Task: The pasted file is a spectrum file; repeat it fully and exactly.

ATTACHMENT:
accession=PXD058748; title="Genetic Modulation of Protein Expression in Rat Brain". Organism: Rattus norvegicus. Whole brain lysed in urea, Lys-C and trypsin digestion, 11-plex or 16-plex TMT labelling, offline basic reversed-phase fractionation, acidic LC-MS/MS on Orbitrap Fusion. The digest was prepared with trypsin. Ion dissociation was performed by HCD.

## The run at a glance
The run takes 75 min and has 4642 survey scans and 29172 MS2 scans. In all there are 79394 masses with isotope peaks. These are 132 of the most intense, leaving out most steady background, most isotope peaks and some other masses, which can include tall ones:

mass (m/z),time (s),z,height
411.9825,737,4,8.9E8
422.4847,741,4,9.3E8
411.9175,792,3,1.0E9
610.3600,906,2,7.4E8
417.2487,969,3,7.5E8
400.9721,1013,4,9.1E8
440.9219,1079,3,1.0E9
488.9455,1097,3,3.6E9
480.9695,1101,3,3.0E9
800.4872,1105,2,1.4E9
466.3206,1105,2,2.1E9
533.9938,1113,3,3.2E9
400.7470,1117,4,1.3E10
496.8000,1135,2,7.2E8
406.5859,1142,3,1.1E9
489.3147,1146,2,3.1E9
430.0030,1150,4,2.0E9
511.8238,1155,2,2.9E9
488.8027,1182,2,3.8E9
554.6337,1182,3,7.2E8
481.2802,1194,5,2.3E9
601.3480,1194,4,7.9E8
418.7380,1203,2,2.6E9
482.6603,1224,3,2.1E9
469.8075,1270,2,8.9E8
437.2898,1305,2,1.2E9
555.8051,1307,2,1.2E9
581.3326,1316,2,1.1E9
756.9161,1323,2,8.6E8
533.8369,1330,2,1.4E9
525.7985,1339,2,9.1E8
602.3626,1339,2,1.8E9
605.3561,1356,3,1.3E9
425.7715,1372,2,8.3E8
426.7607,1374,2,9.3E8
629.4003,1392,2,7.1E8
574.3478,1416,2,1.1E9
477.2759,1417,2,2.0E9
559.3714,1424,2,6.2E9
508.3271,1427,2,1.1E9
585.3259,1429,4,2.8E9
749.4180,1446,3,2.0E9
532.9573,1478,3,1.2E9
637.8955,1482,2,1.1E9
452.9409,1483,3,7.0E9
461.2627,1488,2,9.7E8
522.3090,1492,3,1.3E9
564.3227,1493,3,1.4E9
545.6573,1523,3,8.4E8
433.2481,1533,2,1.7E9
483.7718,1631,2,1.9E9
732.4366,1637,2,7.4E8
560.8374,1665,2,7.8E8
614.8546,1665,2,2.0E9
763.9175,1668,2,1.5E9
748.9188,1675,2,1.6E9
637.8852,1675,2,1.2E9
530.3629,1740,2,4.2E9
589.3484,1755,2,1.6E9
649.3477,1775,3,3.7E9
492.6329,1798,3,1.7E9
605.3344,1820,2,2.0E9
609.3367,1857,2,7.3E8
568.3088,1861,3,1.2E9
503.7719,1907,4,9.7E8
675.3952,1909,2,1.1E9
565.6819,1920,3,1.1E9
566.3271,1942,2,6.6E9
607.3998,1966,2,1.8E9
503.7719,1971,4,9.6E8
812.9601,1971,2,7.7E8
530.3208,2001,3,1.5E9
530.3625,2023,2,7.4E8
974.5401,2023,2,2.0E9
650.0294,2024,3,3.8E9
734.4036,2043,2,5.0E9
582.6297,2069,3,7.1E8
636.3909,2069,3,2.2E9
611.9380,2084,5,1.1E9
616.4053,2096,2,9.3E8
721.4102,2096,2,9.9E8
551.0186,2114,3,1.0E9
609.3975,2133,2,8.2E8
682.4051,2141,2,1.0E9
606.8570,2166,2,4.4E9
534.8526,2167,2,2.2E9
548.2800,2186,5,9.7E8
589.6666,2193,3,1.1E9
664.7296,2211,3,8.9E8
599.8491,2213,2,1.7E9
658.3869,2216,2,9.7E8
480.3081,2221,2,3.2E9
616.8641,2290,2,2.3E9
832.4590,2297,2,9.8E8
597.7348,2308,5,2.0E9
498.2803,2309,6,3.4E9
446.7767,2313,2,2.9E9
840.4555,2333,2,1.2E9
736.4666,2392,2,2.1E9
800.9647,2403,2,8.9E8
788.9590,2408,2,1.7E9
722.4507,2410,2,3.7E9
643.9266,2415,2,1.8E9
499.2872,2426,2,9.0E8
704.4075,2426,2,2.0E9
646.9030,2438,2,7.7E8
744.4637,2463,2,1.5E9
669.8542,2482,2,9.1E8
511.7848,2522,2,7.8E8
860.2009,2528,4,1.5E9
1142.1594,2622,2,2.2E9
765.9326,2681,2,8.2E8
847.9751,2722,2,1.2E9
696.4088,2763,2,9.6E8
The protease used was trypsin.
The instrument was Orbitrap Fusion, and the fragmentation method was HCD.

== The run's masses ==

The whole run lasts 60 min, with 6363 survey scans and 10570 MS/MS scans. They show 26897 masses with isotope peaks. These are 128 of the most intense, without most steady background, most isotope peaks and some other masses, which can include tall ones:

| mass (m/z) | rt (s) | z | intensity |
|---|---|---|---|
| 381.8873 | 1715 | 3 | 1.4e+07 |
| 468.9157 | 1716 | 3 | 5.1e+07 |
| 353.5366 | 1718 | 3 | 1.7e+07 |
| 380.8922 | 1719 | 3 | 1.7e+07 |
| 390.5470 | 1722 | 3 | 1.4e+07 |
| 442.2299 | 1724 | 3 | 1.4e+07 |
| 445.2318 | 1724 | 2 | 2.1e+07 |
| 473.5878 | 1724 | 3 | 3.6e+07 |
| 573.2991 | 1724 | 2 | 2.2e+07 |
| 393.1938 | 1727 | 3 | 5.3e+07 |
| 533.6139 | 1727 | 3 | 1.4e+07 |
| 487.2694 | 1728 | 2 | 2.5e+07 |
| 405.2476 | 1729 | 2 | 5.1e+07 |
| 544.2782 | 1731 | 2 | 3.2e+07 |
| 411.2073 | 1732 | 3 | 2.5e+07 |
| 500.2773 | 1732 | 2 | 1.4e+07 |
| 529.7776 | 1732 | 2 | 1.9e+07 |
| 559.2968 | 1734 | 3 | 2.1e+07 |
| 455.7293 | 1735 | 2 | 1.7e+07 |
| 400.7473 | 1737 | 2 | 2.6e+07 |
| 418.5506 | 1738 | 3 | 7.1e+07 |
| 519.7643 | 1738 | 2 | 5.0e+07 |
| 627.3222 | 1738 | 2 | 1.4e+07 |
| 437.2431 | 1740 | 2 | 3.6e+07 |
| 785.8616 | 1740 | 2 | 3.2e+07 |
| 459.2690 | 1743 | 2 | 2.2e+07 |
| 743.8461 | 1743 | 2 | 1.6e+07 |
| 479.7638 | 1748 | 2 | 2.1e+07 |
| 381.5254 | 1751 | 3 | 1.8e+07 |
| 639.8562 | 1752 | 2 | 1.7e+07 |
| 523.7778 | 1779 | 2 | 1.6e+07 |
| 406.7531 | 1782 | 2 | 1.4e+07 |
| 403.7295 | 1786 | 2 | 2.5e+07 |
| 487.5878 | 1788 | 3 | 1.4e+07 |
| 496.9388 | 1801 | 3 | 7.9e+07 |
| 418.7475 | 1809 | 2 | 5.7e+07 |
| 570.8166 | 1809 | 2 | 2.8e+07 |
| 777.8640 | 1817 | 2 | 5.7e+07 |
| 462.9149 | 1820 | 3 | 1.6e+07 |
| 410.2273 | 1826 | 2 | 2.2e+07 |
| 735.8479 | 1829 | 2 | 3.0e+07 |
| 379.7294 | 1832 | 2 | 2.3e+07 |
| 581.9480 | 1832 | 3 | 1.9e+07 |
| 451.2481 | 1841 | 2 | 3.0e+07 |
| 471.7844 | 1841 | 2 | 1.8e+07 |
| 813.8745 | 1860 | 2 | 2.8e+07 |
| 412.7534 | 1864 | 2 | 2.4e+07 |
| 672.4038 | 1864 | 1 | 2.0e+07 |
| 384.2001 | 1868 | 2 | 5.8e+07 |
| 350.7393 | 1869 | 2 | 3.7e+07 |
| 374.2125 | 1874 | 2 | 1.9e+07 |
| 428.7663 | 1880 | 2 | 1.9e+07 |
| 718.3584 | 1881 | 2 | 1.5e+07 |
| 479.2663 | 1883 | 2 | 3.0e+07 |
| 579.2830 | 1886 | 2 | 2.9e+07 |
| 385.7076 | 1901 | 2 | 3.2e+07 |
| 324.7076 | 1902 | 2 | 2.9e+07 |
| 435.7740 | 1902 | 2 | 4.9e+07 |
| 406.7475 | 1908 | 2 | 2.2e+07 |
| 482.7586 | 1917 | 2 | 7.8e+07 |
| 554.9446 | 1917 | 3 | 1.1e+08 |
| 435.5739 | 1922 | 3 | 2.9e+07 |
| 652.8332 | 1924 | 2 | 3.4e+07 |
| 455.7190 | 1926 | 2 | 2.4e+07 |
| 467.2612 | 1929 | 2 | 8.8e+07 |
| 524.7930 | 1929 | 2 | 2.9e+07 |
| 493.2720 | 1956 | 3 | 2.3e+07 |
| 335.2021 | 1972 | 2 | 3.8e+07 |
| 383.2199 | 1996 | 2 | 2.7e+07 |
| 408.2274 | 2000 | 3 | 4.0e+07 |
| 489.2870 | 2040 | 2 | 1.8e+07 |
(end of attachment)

accession=PXD058748; title="Genetic Modulation of Protein Expression in Rat Brain". Organism: Rattus norvegicus. Whole brain lysed in urea, Lys-C and trypsin digestion, 11-plex or 16-plex TMT labelling, offline basic reversed-phase fractionation, acidic LC-MS/MS on Orbitrap Fusion. The digest was prepared with trypsin. Ion dissociation was performed by HCD.

## The run at a glance
The run takes 75 min and has 4642 survey scans and 29172 MS2 scans. In all there are 79394 masses with isotope peaks. These are 132 of the most intense, leaving out most steady background, most isotope peaks and some other masses, which can include tall ones:

mass (m/z),time (s),z,height
411.9825,737,4,8.9E8
422.4847,741,4,9.3E8
411.9175,792,3,1.0E9
610.3600,906,2,7.4E8
417.2487,969,3,7.5E8
400.9721,1013,4,9.1E8
440.9219,1079,3,1.0E9
488.9455,1097,3,3.6E9
480.9695,1101,3,3.0E9
800.4872,1105,2,1.4E9
466.3206,1105,2,2.1E9
533.9938,1113,3,3.2E9
400.7470,1117,4,1.3E10
496.8000,1135,2,7.2E8
406.5859,1142,3,1.1E9
489.3147,1146,2,3.1E9
430.0030,1150,4,2.0E9
511.8238,1155,2,2.9E9
488.8027,1182,2,3.8E9
554.6337,1182,3,7.2E8
481.2802,1194,5,2.3E9
601.3480,1194,4,7.9E8
418.7380,1203,2,2.6E9
482.6603,1224,3,2.1E9
469.8075,1270,2,8.9E8
437.2898,1305,2,1.2E9
555.8051,1307,2,1.2E9
581.3326,1316,2,1.1E9
756.9161,1323,2,8.6E8
533.8369,1330,2,1.4E9
525.7985,1339,2,9.1E8
602.3626,1339,2,1.8E9
605.3561,1356,3,1.3E9
425.7715,1372,2,8.3E8
426.7607,1374,2,9.3E8
629.4003,1392,2,7.1E8
574.3478,1416,2,1.1E9
477.2759,1417,2,2.0E9
559.3714,1424,2,6.2E9
508.3271,1427,2,1.1E9
585.3259,1429,4,2.8E9
749.4180,1446,3,2.0E9
532.9573,1478,3,1.2E9
637.8955,1482,2,1.1E9
452.9409,1483,3,7.0E9
461.2627,1488,2,9.7E8
522.3090,1492,3,1.3E9
564.3227,1493,3,1.4E9
545.6573,1523,3,8.4E8
433.2481,1533,2,1.7E9
483.7718,1631,2,1.9E9
732.4366,1637,2,7.4E8
560.8374,1665,2,7.8E8
614.8546,1665,2,2.0E9
763.9175,1668,2,1.5E9
748.9188,1675,2,1.6E9
637.8852,1675,2,1.2E9
530.3629,1740,2,4.2E9
589.3484,1755,2,1.6E9
649.3477,1775,3,3.7E9
492.6329,1798,3,1.7E9
605.3344,1820,2,2.0E9
609.3367,1857,2,7.3E8
568.3088,1861,3,1.2E9
503.7719,1907,4,9.7E8
675.3952,1909,2,1.1E9
565.6819,1920,3,1.1E9
566.3271,1942,2,6.6E9
607.3998,1966,2,1.8E9
503.7719,1971,4,9.6E8
812.9601,1971,2,7.7E8
530.3208,2001,3,1.5E9
530.3625,2023,2,7.4E8
974.5401,2023,2,2.0E9
650.0294,2024,3,3.8E9
734.4036,2043,2,5.0E9
582.6297,2069,3,7.1E8
636.3909,2069,3,2.2E9
611.9380,2084,5,1.1E9
616.4053,2096,2,9.3E8
721.4102,2096,2,9.9E8
551.0186,2114,3,1.0E9
609.3975,2133,2,8.2E8
682.4051,2141,2,1.0E9
606.8570,2166,2,4.4E9
534.8526,2167,2,2.2E9
548.2800,2186,5,9.7E8
589.6666,2193,3,1.1E9
664.7296,2211,3,8.9E8
599.8491,2213,2,1.7E9
658.3869,2216,2,9.7E8
480.3081,2221,2,3.2E9
616.8641,2290,2,2.3E9
832.4590,2297,2,9.8E8
597.7348,2308,5,2.0E9
498.2803,2309,6,3.4E9
446.7767,2313,2,2.9E9
840.4555,2333,2,1.2E9
736.4666,2392,2,2.1E9
800.9647,2403,2,8.9E8
788.9590,2408,2,1.7E9
722.4507,2410,2,3.7E9
643.9266,2415,2,1.8E9
499.2872,2426,2,9.0E8
704.4075,2426,2,2.0E9
646.9030,2438,2,7.7E8
744.4637,2463,2,1.5E9
669.8542,2482,2,9.1E8
511.7848,2522,2,7.8E8
860.2009,2528,4,1.5E9
1142.1594,2622,2,2.2E9
765.9326,2681,2,8.2E8
847.9751,2722,2,1.2E9
696.4088,2763,2,9.6E8
The protease used was trypsin.
The instrument was Orbitrap Fusion, and the fragmentation method was HCD.

== The run's masses ==

The whole run lasts 60 min, with 6363 survey scans and 10570 MS/MS scans. They show 26897 masses with isotope peaks. These are 128 of the most intense, without most steady background, most isotope peaks and some other masses, which can include tall ones:

| mass (m/z) | rt (s) | z | intensity |
|---|---|---|---|
| 381.8873 | 1715 | 3 | 1.4e+07 |
| 468.9157 | 1716 | 3 | 5.1e+07 |
| 353.5366 | 1718 | 3 | 1.7e+07 |
| 380.8922 | 1719 | 3 | 1.7e+07 |
| 390.5470 | 1722 | 3 | 1.4e+07 |
| 442.2299 | 1724 | 3 | 1.4e+07 |
| 445.2318 | 1724 | 2 | 2.1e+07 |
| 473.5878 | 1724 | 3 | 3.6e+07 |
| 573.2991 | 1724 | 2 | 2.2e+07 |
| 393.1938 | 1727 | 3 | 5.3e+07 |
| 533.6139 | 1727 | 3 | 1.4e+07 |
| 487.2694 | 1728 | 2 | 2.5e+07 |
| 405.2476 | 1729 | 2 | 5.1e+07 |
| 544.2782 | 1731 | 2 | 3.2e+07 |
| 411.2073 | 1732 | 3 | 2.5e+07 |
| 500.2773 | 1732 | 2 | 1.4e+07 |
| 529.7776 | 1732 | 2 | 1.9e+07 |
| 559.2968 | 1734 | 3 | 2.1e+07 |
| 455.7293 | 1735 | 2 | 1.7e+07 |
| 400.7473 | 1737 | 2 | 2.6e+07 |
| 418.5506 | 1738 | 3 | 7.1e+07 |
| 519.7643 | 1738 | 2 | 5.0e+07 |
| 627.3222 | 1738 | 2 | 1.4e+07 |
| 437.2431 | 1740 | 2 | 3.6e+07 |
| 785.8616 | 1740 | 2 | 3.2e+07 |
| 459.2690 | 1743 | 2 | 2.2e+07 |
| 743.8461 | 1743 | 2 | 1.6e+07 |
| 479.7638 | 1748 | 2 | 2.1e+07 |
| 381.5254 | 1751 | 3 | 1.8e+07 |
| 639.8562 | 1752 | 2 | 1.7e+07 |
| 523.7778 | 1779 | 2 | 1.6e+07 |
| 406.7531 | 1782 | 2 | 1.4e+07 |
| 403.7295 | 1786 | 2 | 2.5e+07 |
| 487.5878 | 1788 | 3 | 1.4e+07 |
| 496.9388 | 1801 | 3 | 7.9e+07 |
| 418.7475 | 1809 | 2 | 5.7e+07 |
| 570.8166 | 1809 | 2 | 2.8e+07 |
| 777.8640 | 1817 | 2 | 5.7e+07 |
| 462.9149 | 1820 | 3 | 1.6e+07 |
| 410.2273 | 1826 | 2 | 2.2e+07 |
| 735.8479 | 1829 | 2 | 3.0e+07 |
| 379.7294 | 1832 | 2 | 2.3e+07 |
| 581.9480 | 1832 | 3 | 1.9e+07 |
| 451.2481 | 1841 | 2 | 3.0e+07 |
| 471.7844 | 1841 | 2 | 1.8e+07 |
| 813.8745 | 1860 | 2 | 2.8e+07 |
| 412.7534 | 1864 | 2 | 2.4e+07 |
| 672.4038 | 1864 | 1 | 2.0e+07 |
| 384.2001 | 1868 | 2 | 5.8e+07 |
| 350.7393 | 1869 | 2 | 3.7e+07 |
| 374.2125 | 1874 | 2 | 1.9e+07 |
| 428.7663 | 1880 | 2 | 1.9e+07 |
| 718.3584 | 1881 | 2 | 1.5e+07 |
| 479.2663 | 1883 | 2 | 3.0e+07 |
| 579.2830 | 1886 | 2 | 2.9e+07 |
| 385.7076 | 1901 | 2 | 3.2e+07 |
| 324.7076 | 1902 | 2 | 2.9e+07 |
| 435.7740 | 1902 | 2 | 4.9e+07 |
| 406.7475 | 1908 | 2 | 2.2e+07 |
| 482.7586 | 1917 | 2 | 7.8e+07 |
| 554.9446 | 1917 | 3 | 1.1e+08 |
| 435.5739 | 1922 | 3 | 2.9e+07 |
| 652.8332 | 1924 | 2 | 3.4e+07 |
| 455.7190 | 1926 | 2 | 2.4e+07 |
| 467.2612 | 1929 | 2 | 8.8e+07 |
| 524.7930 | 1929 | 2 | 2.9e+07 |
| 493.2720 | 1956 | 3 | 2.3e+07 |
| 335.2021 | 1972 | 2 | 3.8e+07 |
| 383.2199 | 1996 | 2 | 2.7e+07 |
| 408.2274 | 2000 | 3 | 4.0e+07 |
| 489.2870 | 2040 | 2 | 1.8e+07 |